Washington State: The Nuclear State

Jinsung Kim, a student at the University of Washington, produced this video focusing on Washington State’s nuclear weapons legacy as a class project.

It begins with Dr. John Findlay, UW Dept. of HIstory professor discussing the history and impact of the Hanford Nuclear Reservation, and then moves on to the Trident ballistic missile submarines based at Naval Base Kitsap-Bangor in Kitsap County.  Interviews with Fr. Steve Kelly (of the Disarm Now Plowshares action) and Senji Kanaeda (a Nipponzan Myohoji Buddhist Monk) provide perspectives on Trident and nuclear weapons issues.  There is also footage of the Pacific Life Community vigil and nonviolent direct action at the Main Gate of the Bangor submarine base on March 4, 2013.

Please note that there is at least one error in the video: Lynne Greenwald was unable to give an interview not because she was in prison – she was not in prison at the time the video was being made – but because of her work schedule.


Bix Reflects on COMMUNITY


Here is video from the November 10, 2011 prayer sendoff for Bix before he re-entered prison for his ongoing resistance to war-making and nuclear weapons. In this clip, Bix reflects on the rich blessings and strengths of COMMUNITY.



Anti-nuclear weapons activist returns to prison

By Marilyn Bechtel, Originally published August 24, 2012 at Peoples World, http://peoplesworld.org/anti-nuclear-weapons-activist-returns-to-prison/

Photo: Marilyn Bechtel/PW

DUBLIN, Calif. – With prayer and song, dozens of supporters saw anti-nuclear weapons campaigner Susan Crane back to prison Aug. 22, as she prepared to serve an additional 60-day sentence at the federal women’s prison here. The new sentence came on top of 15 months she had already served after participating in a 2009 Disarm Now Plowshares nonviolent direct action at a Washington state naval facility where nuclear-armed Trident submarines are based.Crane, a 68-year-old retired teacher and member of the Catholic Worker movement, was joined by supporters in a four-day, 40-mile peace walk to the prison gates from a Lockheed-Martin facility that makes the nuclear warhead-carrying Trident II D-5 missile the Trident submarines carry. Continue reading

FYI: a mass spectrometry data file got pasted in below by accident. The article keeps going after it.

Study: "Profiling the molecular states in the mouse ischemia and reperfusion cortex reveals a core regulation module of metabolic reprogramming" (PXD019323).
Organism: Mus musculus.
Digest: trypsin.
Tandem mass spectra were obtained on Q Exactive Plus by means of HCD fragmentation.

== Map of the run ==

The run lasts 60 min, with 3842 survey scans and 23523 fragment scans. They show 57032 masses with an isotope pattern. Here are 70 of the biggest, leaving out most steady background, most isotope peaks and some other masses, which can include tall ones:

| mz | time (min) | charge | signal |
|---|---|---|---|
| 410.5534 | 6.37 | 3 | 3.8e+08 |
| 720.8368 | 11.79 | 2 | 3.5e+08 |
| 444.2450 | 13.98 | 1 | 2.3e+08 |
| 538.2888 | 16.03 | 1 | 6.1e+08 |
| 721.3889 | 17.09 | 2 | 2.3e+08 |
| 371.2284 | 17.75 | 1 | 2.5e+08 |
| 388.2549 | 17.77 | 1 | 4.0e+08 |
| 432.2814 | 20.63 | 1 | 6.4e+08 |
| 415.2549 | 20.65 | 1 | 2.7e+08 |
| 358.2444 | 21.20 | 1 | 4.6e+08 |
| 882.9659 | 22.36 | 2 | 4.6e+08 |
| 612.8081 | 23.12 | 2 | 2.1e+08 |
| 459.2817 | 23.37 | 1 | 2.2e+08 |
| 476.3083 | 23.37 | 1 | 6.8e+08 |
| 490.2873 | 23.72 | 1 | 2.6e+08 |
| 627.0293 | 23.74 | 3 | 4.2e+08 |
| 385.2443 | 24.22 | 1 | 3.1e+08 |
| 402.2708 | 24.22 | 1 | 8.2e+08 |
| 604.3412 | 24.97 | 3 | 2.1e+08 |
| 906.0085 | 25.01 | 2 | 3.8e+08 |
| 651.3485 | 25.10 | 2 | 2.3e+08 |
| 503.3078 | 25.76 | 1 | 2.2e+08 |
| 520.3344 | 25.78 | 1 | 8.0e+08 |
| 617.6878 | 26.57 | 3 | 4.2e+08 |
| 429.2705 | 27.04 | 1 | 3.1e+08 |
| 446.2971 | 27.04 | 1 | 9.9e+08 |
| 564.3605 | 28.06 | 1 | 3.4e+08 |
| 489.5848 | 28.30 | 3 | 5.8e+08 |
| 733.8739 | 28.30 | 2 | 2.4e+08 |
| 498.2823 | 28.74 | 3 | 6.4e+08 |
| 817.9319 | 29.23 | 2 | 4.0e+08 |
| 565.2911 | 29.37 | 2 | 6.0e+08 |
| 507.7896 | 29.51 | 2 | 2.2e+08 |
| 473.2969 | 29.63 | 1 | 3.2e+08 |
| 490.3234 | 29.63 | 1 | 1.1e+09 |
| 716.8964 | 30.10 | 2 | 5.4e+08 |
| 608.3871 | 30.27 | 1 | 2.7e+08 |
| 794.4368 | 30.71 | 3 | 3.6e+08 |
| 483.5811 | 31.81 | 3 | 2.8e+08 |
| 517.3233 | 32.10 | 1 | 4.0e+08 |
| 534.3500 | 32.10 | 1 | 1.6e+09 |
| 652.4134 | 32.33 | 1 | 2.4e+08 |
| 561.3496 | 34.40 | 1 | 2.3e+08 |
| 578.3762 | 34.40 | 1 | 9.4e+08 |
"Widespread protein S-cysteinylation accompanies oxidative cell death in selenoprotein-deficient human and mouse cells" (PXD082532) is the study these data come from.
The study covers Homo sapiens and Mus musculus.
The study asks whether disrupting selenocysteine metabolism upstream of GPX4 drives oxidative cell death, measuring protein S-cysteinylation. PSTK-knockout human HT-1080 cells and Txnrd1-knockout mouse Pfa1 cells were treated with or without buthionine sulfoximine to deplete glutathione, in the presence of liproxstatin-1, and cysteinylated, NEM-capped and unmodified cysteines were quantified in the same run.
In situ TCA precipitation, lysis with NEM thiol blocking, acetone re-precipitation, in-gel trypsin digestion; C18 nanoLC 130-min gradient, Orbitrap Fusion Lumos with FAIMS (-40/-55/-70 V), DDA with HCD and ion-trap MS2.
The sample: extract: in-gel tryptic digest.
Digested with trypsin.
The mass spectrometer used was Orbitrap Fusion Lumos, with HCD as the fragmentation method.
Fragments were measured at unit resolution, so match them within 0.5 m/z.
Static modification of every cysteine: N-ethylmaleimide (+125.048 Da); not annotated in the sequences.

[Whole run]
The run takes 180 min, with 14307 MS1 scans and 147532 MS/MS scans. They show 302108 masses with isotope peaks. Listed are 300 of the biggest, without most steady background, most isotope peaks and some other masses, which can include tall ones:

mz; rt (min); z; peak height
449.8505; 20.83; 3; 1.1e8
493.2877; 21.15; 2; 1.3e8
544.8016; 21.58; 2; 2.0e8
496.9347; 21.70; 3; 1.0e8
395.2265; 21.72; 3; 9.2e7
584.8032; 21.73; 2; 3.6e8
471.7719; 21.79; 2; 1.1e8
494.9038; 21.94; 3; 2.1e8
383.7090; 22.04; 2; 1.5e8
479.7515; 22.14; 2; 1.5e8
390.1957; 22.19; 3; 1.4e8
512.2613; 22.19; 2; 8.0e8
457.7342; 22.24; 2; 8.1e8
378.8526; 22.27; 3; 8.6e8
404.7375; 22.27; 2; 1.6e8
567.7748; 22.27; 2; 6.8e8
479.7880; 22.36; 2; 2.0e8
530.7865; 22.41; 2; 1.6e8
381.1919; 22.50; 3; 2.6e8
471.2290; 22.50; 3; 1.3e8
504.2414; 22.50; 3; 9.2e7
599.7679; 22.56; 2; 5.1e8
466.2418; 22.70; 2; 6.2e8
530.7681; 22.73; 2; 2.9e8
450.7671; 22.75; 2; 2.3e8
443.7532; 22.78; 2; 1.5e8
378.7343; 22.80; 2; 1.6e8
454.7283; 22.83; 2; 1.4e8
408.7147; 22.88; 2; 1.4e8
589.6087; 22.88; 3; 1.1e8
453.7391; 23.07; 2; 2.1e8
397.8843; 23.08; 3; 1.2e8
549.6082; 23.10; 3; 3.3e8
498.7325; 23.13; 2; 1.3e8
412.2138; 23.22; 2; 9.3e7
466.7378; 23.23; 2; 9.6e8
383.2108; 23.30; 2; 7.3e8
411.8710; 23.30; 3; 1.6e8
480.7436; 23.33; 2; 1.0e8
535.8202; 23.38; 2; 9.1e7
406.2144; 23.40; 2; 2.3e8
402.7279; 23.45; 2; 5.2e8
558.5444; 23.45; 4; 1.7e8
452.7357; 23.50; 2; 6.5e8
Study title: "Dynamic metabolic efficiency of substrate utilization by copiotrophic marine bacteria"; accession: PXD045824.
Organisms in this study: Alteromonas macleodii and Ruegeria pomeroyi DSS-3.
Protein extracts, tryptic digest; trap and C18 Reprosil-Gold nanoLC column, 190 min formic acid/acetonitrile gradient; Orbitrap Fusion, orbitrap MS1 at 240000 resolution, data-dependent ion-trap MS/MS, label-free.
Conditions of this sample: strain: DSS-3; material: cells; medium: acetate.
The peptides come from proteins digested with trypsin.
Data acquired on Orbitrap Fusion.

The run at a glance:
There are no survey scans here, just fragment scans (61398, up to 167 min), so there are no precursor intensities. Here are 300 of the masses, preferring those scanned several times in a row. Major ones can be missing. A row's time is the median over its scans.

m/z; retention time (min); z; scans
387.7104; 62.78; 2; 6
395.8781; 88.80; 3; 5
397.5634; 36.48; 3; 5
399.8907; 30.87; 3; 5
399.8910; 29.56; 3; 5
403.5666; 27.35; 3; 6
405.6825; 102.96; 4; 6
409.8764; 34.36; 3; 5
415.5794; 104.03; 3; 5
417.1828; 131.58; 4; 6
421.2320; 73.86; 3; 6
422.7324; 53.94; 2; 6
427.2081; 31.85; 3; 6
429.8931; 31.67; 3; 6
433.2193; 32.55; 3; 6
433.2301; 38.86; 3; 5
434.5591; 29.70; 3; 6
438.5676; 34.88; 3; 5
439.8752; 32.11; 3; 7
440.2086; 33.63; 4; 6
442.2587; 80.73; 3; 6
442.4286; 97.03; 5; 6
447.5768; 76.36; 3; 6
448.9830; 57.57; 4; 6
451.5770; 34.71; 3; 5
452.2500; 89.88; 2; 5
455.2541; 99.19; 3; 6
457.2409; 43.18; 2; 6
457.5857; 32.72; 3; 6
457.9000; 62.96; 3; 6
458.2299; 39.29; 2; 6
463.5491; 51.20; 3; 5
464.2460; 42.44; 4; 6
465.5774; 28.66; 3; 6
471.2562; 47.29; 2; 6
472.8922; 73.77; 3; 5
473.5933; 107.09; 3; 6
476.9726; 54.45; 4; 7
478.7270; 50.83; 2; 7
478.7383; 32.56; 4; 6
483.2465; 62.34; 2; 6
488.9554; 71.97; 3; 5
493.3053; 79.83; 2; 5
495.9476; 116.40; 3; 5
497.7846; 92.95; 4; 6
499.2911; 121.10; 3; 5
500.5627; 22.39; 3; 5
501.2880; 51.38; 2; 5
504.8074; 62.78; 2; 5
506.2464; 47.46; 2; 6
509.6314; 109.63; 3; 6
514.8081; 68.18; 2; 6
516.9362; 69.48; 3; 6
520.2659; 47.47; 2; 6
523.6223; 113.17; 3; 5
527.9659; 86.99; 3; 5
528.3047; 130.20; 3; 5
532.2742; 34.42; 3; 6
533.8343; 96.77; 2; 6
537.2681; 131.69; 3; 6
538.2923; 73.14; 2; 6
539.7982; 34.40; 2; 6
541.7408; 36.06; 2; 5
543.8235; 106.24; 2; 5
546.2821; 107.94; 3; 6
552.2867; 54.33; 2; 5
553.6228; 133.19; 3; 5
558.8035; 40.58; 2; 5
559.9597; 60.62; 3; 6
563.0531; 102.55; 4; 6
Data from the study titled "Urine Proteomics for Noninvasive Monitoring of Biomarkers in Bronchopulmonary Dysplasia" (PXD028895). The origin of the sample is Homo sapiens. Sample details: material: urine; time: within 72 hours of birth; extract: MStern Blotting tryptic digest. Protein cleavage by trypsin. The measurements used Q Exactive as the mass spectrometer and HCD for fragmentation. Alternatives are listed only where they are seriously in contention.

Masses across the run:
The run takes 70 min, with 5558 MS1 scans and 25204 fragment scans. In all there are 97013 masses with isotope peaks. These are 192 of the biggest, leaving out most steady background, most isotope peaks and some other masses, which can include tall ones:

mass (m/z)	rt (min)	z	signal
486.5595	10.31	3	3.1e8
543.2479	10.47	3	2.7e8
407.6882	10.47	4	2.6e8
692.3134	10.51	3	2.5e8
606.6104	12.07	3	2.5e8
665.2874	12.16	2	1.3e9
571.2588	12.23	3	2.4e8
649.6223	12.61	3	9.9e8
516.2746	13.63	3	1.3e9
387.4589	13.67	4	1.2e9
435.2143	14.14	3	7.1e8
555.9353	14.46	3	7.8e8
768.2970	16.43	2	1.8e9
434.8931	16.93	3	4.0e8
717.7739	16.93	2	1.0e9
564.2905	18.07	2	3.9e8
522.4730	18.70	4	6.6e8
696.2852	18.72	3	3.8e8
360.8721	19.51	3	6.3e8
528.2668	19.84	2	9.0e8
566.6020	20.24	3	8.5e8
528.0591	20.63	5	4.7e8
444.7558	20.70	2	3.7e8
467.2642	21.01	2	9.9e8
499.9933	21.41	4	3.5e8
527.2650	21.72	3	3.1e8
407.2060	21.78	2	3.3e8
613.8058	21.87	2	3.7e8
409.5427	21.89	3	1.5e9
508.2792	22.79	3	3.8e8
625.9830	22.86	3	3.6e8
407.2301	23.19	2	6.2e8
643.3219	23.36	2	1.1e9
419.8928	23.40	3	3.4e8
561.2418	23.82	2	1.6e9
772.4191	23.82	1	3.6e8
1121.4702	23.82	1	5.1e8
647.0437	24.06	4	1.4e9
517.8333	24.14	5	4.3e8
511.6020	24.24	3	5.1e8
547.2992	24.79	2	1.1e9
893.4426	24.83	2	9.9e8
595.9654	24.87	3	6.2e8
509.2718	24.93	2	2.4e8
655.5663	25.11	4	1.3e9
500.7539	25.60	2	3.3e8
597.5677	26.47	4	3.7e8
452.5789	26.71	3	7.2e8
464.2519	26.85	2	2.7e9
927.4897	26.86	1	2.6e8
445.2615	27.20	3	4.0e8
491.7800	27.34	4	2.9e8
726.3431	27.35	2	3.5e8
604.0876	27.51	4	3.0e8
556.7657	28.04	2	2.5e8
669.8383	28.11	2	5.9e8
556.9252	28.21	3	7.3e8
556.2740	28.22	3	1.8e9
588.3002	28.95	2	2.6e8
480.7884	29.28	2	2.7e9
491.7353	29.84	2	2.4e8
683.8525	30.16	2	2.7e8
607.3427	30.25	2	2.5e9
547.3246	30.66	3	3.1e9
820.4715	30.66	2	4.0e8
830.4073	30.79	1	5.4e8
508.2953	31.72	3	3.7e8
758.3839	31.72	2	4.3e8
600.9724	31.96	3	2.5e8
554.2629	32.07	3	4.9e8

Susan’s Probation Hearing: A Question of Conscience

Today in Judge Benjamin Settle’s courtroom in Tacoma, Washington Susan Crane continued to drive home the illegality and immorality of nuclear weapons. She started by saying that the Plowshares group went to the US Naval Base to speak the truth about the need to disarm the illegal and immoral nuclear warheads. In court they tried to speak the truth about the nuclear weapons, but the court would not allow their defense. Continue reading

Helen Young interviewed about the Elder “Commandos” of Disarm Now Plowshares


Robbin Shannon recently interviewed Helen Young on Fordham Conversations at WFUV.org, 90.7 FM about the Disarm Now Plowshares.  Helen is Emmy Award winning writer, producer and film maker, currently working on a documentary called “The Bangor 5.”

Listen to the audio interview at WFUV.org.  The interview with Helen begins just after 4 minutes, 30 seconds into the program.

The interview is a great way to familiarize yourself with work of the Disarm Now Plowshares.  Here’s the description from the WFUV Website:

Five Senior Citizens’ Break into a Military Base

A discussion with Emmy Award winning filmmaker Helen Young who’s producing a documentary called “The Bangor 5.” It follows the case of five unlikely commandos, all over the age of 60, who executed a bold break-in at a military bases near Seattle that stockpiled nuclear weapons.



Fr. Kabat says to “De-Fence” is better than “Defense”

Dear Friends,

Our dear colleague in holy mischief, Fr. Carl Kabat, continues following God’s Foolish One down the path of nonviolence while continuing to throw wrenches into the gears of the empire’s machinery of death.  Here is a update on Fr. Carl’s early morning antics this Interdependence Day.  Following the update you can read Fr. Carl’s witness statement on today’s action at the new (and I’m sure greatly improved) Kansas City nuclear weapons plant (that produces approximately 85% of the non-nuclear components for our nations nuclear weapons). Continue reading

A reflection on coming out of prison: on Contradictions and Responsibility

A reflection upon coming out of prison: Contradictions: including Individual and collective responsibility.

Susan Crane, May 2012
Peggy Coleman, Susan Crane, Chet Collins and Larry Purcell

Peggy Coleman, Susan Crane, Chet Collins and Larry Purcell in the FCI Dublin visiting room.

After the Disarm Now Plowshares action, trial and sentencing, I was in prison with a fifteen month sentence: an eye-blink in comparison to the sentences of most of the women I was with in FDC SeaTac and FCI Dublin.   FCI Dublin is a federal woman’s prison in California that is behind two fences and rolls and rolls of razor wire. There are about 1000 women there; 85% were foreign nationals, mostly Hispanic, who would be deported by ICE when their sentences were over.  I have no regrets about going onto the US Naval Base in Washington, where the largest stockpile of nuclear warheads are stored, and where 8 of the trident submarines that deploy the nuclear warheads, are homeported.

The time in prison was full of contradictions and bookended by two passages: a quote from George Bernard Shaw about prisons, and a story from the gospel of Matthew about the judgement of the nations. Both bring up the question of how we as individuals and as a collective are responsible for what is happening in the culture we live in.  Continue reading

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